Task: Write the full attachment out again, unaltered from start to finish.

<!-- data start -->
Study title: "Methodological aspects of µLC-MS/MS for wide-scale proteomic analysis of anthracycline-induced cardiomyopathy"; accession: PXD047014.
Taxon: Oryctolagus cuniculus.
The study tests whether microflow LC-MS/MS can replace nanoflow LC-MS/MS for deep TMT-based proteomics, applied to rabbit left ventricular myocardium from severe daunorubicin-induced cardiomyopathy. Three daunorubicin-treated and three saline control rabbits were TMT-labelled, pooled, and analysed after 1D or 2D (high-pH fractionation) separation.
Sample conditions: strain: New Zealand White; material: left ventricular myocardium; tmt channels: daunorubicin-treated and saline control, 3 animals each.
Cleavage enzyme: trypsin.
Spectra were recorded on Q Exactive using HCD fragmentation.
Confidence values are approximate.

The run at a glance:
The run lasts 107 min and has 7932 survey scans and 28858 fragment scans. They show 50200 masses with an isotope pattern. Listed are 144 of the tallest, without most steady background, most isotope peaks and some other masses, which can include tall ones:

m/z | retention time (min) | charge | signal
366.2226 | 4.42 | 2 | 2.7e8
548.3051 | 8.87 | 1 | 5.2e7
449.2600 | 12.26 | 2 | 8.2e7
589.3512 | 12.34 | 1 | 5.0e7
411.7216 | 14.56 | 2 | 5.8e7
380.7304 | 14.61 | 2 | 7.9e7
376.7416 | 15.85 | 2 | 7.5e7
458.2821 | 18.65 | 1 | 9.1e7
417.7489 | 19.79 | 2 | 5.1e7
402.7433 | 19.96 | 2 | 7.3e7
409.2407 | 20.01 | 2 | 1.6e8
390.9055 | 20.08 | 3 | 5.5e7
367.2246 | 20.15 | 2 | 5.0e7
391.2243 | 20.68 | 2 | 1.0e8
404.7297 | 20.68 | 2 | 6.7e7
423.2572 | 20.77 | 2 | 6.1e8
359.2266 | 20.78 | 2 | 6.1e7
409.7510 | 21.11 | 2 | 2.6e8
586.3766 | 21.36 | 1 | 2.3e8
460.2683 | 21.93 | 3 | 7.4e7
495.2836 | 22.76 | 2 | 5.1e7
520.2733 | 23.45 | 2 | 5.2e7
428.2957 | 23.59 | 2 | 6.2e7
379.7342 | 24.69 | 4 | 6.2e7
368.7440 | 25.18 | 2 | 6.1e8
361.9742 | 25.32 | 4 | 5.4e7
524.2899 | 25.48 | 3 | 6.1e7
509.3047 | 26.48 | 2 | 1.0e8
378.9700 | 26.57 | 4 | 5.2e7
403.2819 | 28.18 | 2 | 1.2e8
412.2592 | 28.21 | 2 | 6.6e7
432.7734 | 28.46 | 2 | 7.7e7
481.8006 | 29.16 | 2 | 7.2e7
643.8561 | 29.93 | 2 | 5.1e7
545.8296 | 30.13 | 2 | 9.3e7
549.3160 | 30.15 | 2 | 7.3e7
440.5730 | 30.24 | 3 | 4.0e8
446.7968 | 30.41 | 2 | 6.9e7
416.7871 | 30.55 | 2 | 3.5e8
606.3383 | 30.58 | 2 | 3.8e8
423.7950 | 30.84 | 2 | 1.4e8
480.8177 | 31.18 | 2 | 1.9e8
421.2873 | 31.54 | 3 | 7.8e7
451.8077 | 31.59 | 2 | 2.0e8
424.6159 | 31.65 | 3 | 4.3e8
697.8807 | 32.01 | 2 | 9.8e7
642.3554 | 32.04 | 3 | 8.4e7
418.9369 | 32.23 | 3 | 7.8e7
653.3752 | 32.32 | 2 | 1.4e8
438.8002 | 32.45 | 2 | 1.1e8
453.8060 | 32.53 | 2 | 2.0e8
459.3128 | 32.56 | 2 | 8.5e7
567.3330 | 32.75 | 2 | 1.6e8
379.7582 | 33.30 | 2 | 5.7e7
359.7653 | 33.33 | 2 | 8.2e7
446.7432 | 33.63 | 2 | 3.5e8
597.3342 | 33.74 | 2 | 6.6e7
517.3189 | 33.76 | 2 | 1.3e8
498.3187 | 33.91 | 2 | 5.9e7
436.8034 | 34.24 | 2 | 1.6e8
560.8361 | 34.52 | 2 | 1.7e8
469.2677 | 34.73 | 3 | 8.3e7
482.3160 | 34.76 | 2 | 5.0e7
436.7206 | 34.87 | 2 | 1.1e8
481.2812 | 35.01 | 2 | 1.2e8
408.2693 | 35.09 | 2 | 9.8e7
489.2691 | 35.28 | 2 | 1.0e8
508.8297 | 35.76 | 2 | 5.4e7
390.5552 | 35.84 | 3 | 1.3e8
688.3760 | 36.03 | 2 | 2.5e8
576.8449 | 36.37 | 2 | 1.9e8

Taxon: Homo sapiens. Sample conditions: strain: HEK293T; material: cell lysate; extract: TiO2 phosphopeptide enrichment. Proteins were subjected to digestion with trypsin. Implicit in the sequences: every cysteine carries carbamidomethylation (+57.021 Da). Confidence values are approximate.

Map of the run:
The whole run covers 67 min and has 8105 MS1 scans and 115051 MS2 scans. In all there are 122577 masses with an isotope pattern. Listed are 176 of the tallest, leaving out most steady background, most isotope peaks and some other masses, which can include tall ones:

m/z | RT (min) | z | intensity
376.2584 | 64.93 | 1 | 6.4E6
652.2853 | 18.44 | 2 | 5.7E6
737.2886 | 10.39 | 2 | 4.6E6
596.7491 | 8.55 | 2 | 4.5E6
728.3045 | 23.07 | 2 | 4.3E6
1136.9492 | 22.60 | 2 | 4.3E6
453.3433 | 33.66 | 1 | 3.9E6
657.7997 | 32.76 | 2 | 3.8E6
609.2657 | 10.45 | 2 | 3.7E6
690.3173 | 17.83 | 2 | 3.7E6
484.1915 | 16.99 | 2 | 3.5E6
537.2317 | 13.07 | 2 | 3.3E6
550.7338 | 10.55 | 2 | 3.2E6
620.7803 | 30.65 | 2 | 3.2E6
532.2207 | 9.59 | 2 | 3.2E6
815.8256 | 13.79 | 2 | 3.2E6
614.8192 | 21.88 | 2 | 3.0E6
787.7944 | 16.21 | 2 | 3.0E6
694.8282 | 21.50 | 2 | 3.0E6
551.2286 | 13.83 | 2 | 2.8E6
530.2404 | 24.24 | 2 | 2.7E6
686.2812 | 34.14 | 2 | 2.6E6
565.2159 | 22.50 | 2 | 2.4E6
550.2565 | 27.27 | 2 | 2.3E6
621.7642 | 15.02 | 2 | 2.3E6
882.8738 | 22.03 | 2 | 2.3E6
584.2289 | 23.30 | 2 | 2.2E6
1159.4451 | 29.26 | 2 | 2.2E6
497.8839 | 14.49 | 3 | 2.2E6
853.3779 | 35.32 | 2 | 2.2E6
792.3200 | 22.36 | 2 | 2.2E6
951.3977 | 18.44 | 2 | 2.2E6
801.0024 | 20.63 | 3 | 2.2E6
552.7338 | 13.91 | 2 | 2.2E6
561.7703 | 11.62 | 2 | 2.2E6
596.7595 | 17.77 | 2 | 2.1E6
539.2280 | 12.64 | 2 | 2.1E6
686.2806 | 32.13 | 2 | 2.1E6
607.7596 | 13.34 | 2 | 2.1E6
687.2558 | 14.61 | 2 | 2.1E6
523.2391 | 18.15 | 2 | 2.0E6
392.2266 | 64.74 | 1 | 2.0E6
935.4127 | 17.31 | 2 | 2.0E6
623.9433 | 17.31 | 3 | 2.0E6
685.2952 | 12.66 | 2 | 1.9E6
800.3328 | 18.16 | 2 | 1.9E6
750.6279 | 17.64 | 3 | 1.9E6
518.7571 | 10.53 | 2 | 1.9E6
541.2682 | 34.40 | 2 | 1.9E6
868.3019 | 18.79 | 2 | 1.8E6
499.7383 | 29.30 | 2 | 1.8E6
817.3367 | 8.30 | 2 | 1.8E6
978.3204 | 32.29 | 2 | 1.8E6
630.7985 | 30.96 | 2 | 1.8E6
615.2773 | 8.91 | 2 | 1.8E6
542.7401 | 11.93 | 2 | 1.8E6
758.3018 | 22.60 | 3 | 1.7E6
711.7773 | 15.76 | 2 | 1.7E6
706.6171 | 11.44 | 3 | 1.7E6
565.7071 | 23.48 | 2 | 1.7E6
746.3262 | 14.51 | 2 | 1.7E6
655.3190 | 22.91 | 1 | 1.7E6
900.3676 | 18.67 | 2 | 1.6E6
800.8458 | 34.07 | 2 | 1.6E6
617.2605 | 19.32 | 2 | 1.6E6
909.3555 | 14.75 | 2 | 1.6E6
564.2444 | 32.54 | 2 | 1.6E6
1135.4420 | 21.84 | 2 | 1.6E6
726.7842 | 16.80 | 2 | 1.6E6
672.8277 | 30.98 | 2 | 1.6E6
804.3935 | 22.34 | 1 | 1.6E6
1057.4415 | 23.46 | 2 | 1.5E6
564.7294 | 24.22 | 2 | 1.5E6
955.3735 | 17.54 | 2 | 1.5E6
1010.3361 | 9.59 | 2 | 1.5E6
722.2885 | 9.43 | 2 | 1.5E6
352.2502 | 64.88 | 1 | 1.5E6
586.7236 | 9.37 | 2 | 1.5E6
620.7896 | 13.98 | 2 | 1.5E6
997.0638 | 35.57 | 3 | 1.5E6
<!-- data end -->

Study title: "Methodological aspects of µLC-MS/MS for wide-scale proteomic analysis of anthracycline-induced cardiomyopathy"; accession: PXD047014.
Taxon: Oryctolagus cuniculus.
The study tests whether microflow LC-MS/MS can replace nanoflow LC-MS/MS for deep TMT-based proteomics, applied to rabbit left ventricular myocardium from severe daunorubicin-induced cardiomyopathy. Three daunorubicin-treated and three saline control rabbits were TMT-labelled, pooled, and analysed after 1D or 2D (high-pH fractionation) separation.
Sample conditions: strain: New Zealand White; material: left ventricular myocardium; tmt channels: daunorubicin-treated and saline control, 3 animals each.
Cleavage enzyme: trypsin.
Spectra were recorded on Q Exactive using HCD fragmentation.
Confidence values are approximate.

The run at a glance:
The run lasts 107 min and has 7932 survey scans and 28858 fragment scans. They show 50200 masses with an isotope pattern. Listed are 144 of the tallest, without most steady background, most isotope peaks and some other masses, which can include tall ones:

m/z | retention time (min) | charge | signal
366.2226 | 4.42 | 2 | 2.7e8
548.3051 | 8.87 | 1 | 5.2e7
449.2600 | 12.26 | 2 | 8.2e7
589.3512 | 12.34 | 1 | 5.0e7
411.7216 | 14.56 | 2 | 5.8e7
380.7304 | 14.61 | 2 | 7.9e7
376.7416 | 15.85 | 2 | 7.5e7
458.2821 | 18.65 | 1 | 9.1e7
417.7489 | 19.79 | 2 | 5.1e7
402.7433 | 19.96 | 2 | 7.3e7
409.2407 | 20.01 | 2 | 1.6e8
390.9055 | 20.08 | 3 | 5.5e7
367.2246 | 20.15 | 2 | 5.0e7
391.2243 | 20.68 | 2 | 1.0e8
404.7297 | 20.68 | 2 | 6.7e7
423.2572 | 20.77 | 2 | 6.1e8
359.2266 | 20.78 | 2 | 6.1e7
409.7510 | 21.11 | 2 | 2.6e8
586.3766 | 21.36 | 1 | 2.3e8
460.2683 | 21.93 | 3 | 7.4e7
495.2836 | 22.76 | 2 | 5.1e7
520.2733 | 23.45 | 2 | 5.2e7
428.2957 | 23.59 | 2 | 6.2e7
379.7342 | 24.69 | 4 | 6.2e7
368.7440 | 25.18 | 2 | 6.1e8
361.9742 | 25.32 | 4 | 5.4e7
524.2899 | 25.48 | 3 | 6.1e7
509.3047 | 26.48 | 2 | 1.0e8
378.9700 | 26.57 | 4 | 5.2e7
403.2819 | 28.18 | 2 | 1.2e8
412.2592 | 28.21 | 2 | 6.6e7
432.7734 | 28.46 | 2 | 7.7e7
481.8006 | 29.16 | 2 | 7.2e7
643.8561 | 29.93 | 2 | 5.1e7
545.8296 | 30.13 | 2 | 9.3e7
549.3160 | 30.15 | 2 | 7.3e7
440.5730 | 30.24 | 3 | 4.0e8
446.7968 | 30.41 | 2 | 6.9e7
416.7871 | 30.55 | 2 | 3.5e8
606.3383 | 30.58 | 2 | 3.8e8
423.7950 | 30.84 | 2 | 1.4e8
480.8177 | 31.18 | 2 | 1.9e8
421.2873 | 31.54 | 3 | 7.8e7
451.8077 | 31.59 | 2 | 2.0e8
424.6159 | 31.65 | 3 | 4.3e8
697.8807 | 32.01 | 2 | 9.8e7
642.3554 | 32.04 | 3 | 8.4e7
418.9369 | 32.23 | 3 | 7.8e7
653.3752 | 32.32 | 2 | 1.4e8
438.8002 | 32.45 | 2 | 1.1e8
453.8060 | 32.53 | 2 | 2.0e8
459.3128 | 32.56 | 2 | 8.5e7
567.3330 | 32.75 | 2 | 1.6e8
379.7582 | 33.30 | 2 | 5.7e7
359.7653 | 33.33 | 2 | 8.2e7
446.7432 | 33.63 | 2 | 3.5e8
597.3342 | 33.74 | 2 | 6.6e7
517.3189 | 33.76 | 2 | 1.3e8
498.3187 | 33.91 | 2 | 5.9e7
436.8034 | 34.24 | 2 | 1.6e8
560.8361 | 34.52 | 2 | 1.7e8
469.2677 | 34.73 | 3 | 8.3e7
482.3160 | 34.76 | 2 | 5.0e7
436.7206 | 34.87 | 2 | 1.1e8
481.2812 | 35.01 | 2 | 1.2e8
408.2693 | 35.09 | 2 | 9.8e7
489.2691 | 35.28 | 2 | 1.0e8
508.8297 | 35.76 | 2 | 5.4e7
390.5552 | 35.84 | 3 | 1.3e8
688.3760 | 36.03 | 2 | 2.5e8
576.8449 | 36.37 | 2 | 1.9e8

Taxon: Homo sapiens. Sample conditions: strain: HEK293T; material: cell lysate; extract: TiO2 phosphopeptide enrichment. Proteins were subjected to digestion with trypsin. Implicit in the sequences: every cysteine carries carbamidomethylation (+57.021 Da). Confidence values are approximate.

Map of the run:
The whole run covers 67 min and has 8105 MS1 scans and 115051 MS2 scans. In all there are 122577 masses with an isotope pattern. Listed are 176 of the tallest, leaving out most steady background, most isotope peaks and some other masses, which can include tall ones:

m/z | RT (min) | z | intensity
376.2584 | 64.93 | 1 | 6.4E6
652.2853 | 18.44 | 2 | 5.7E6
737.2886 | 10.39 | 2 | 4.6E6
596.7491 | 8.55 | 2 | 4.5E6
728.3045 | 23.07 | 2 | 4.3E6
1136.9492 | 22.60 | 2 | 4.3E6
453.3433 | 33.66 | 1 | 3.9E6
657.7997 | 32.76 | 2 | 3.8E6
609.2657 | 10.45 | 2 | 3.7E6
690.3173 | 17.83 | 2 | 3.7E6
484.1915 | 16.99 | 2 | 3.5E6
537.2317 | 13.07 | 2 | 3.3E6
550.7338 | 10.55 | 2 | 3.2E6
620.7803 | 30.65 | 2 | 3.2E6
532.2207 | 9.59 | 2 | 3.2E6
815.8256 | 13.79 | 2 | 3.2E6
614.8192 | 21.88 | 2 | 3.0E6
787.7944 | 16.21 | 2 | 3.0E6
694.8282 | 21.50 | 2 | 3.0E6
551.2286 | 13.83 | 2 | 2.8E6
530.2404 | 24.24 | 2 | 2.7E6
686.2812 | 34.14 | 2 | 2.6E6
565.2159 | 22.50 | 2 | 2.4E6
550.2565 | 27.27 | 2 | 2.3E6
621.7642 | 15.02 | 2 | 2.3E6
882.8738 | 22.03 | 2 | 2.3E6
584.2289 | 23.30 | 2 | 2.2E6
1159.4451 | 29.26 | 2 | 2.2E6
497.8839 | 14.49 | 3 | 2.2E6
853.3779 | 35.32 | 2 | 2.2E6
792.3200 | 22.36 | 2 | 2.2E6
951.3977 | 18.44 | 2 | 2.2E6
801.0024 | 20.63 | 3 | 2.2E6
552.7338 | 13.91 | 2 | 2.2E6
561.7703 | 11.62 | 2 | 2.2E6
596.7595 | 17.77 | 2 | 2.1E6
539.2280 | 12.64 | 2 | 2.1E6
686.2806 | 32.13 | 2 | 2.1E6
607.7596 | 13.34 | 2 | 2.1E6
687.2558 | 14.61 | 2 | 2.1E6
523.2391 | 18.15 | 2 | 2.0E6
392.2266 | 64.74 | 1 | 2.0E6
935.4127 | 17.31 | 2 | 2.0E6
623.9433 | 17.31 | 3 | 2.0E6
685.2952 | 12.66 | 2 | 1.9E6
800.3328 | 18.16 | 2 | 1.9E6
750.6279 | 17.64 | 3 | 1.9E6
518.7571 | 10.53 | 2 | 1.9E6
541.2682 | 34.40 | 2 | 1.9E6
868.3019 | 18.79 | 2 | 1.8E6
499.7383 | 29.30 | 2 | 1.8E6
817.3367 | 8.30 | 2 | 1.8E6
978.3204 | 32.29 | 2 | 1.8E6
630.7985 | 30.96 | 2 | 1.8E6
615.2773 | 8.91 | 2 | 1.8E6
542.7401 | 11.93 | 2 | 1.8E6
758.3018 | 22.60 | 3 | 1.7E6
711.7773 | 15.76 | 2 | 1.7E6
706.6171 | 11.44 | 3 | 1.7E6
565.7071 | 23.48 | 2 | 1.7E6
746.3262 | 14.51 | 2 | 1.7E6
655.3190 | 22.91 | 1 | 1.7E6
900.3676 | 18.67 | 2 | 1.6E6
800.8458 | 34.07 | 2 | 1.6E6
617.2605 | 19.32 | 2 | 1.6E6
909.3555 | 14.75 | 2 | 1.6E6
564.2444 | 32.54 | 2 | 1.6E6
1135.4420 | 21.84 | 2 | 1.6E6
726.7842 | 16.80 | 2 | 1.6E6
672.8277 | 30.98 | 2 | 1.6E6
804.3935 | 22.34 | 1 | 1.6E6
1057.4415 | 23.46 | 2 | 1.5E6
564.7294 | 24.22 | 2 | 1.5E6
955.3735 | 17.54 | 2 | 1.5E6
1010.3361 | 9.59 | 2 | 1.5E6
722.2885 | 9.43 | 2 | 1.5E6
352.2502 | 64.88 | 1 | 1.5E6
586.7236 | 9.37 | 2 | 1.5E6
620.7896 | 13.98 | 2 | 1.5E6
997.0638 | 35.57 | 3 | 1.5E6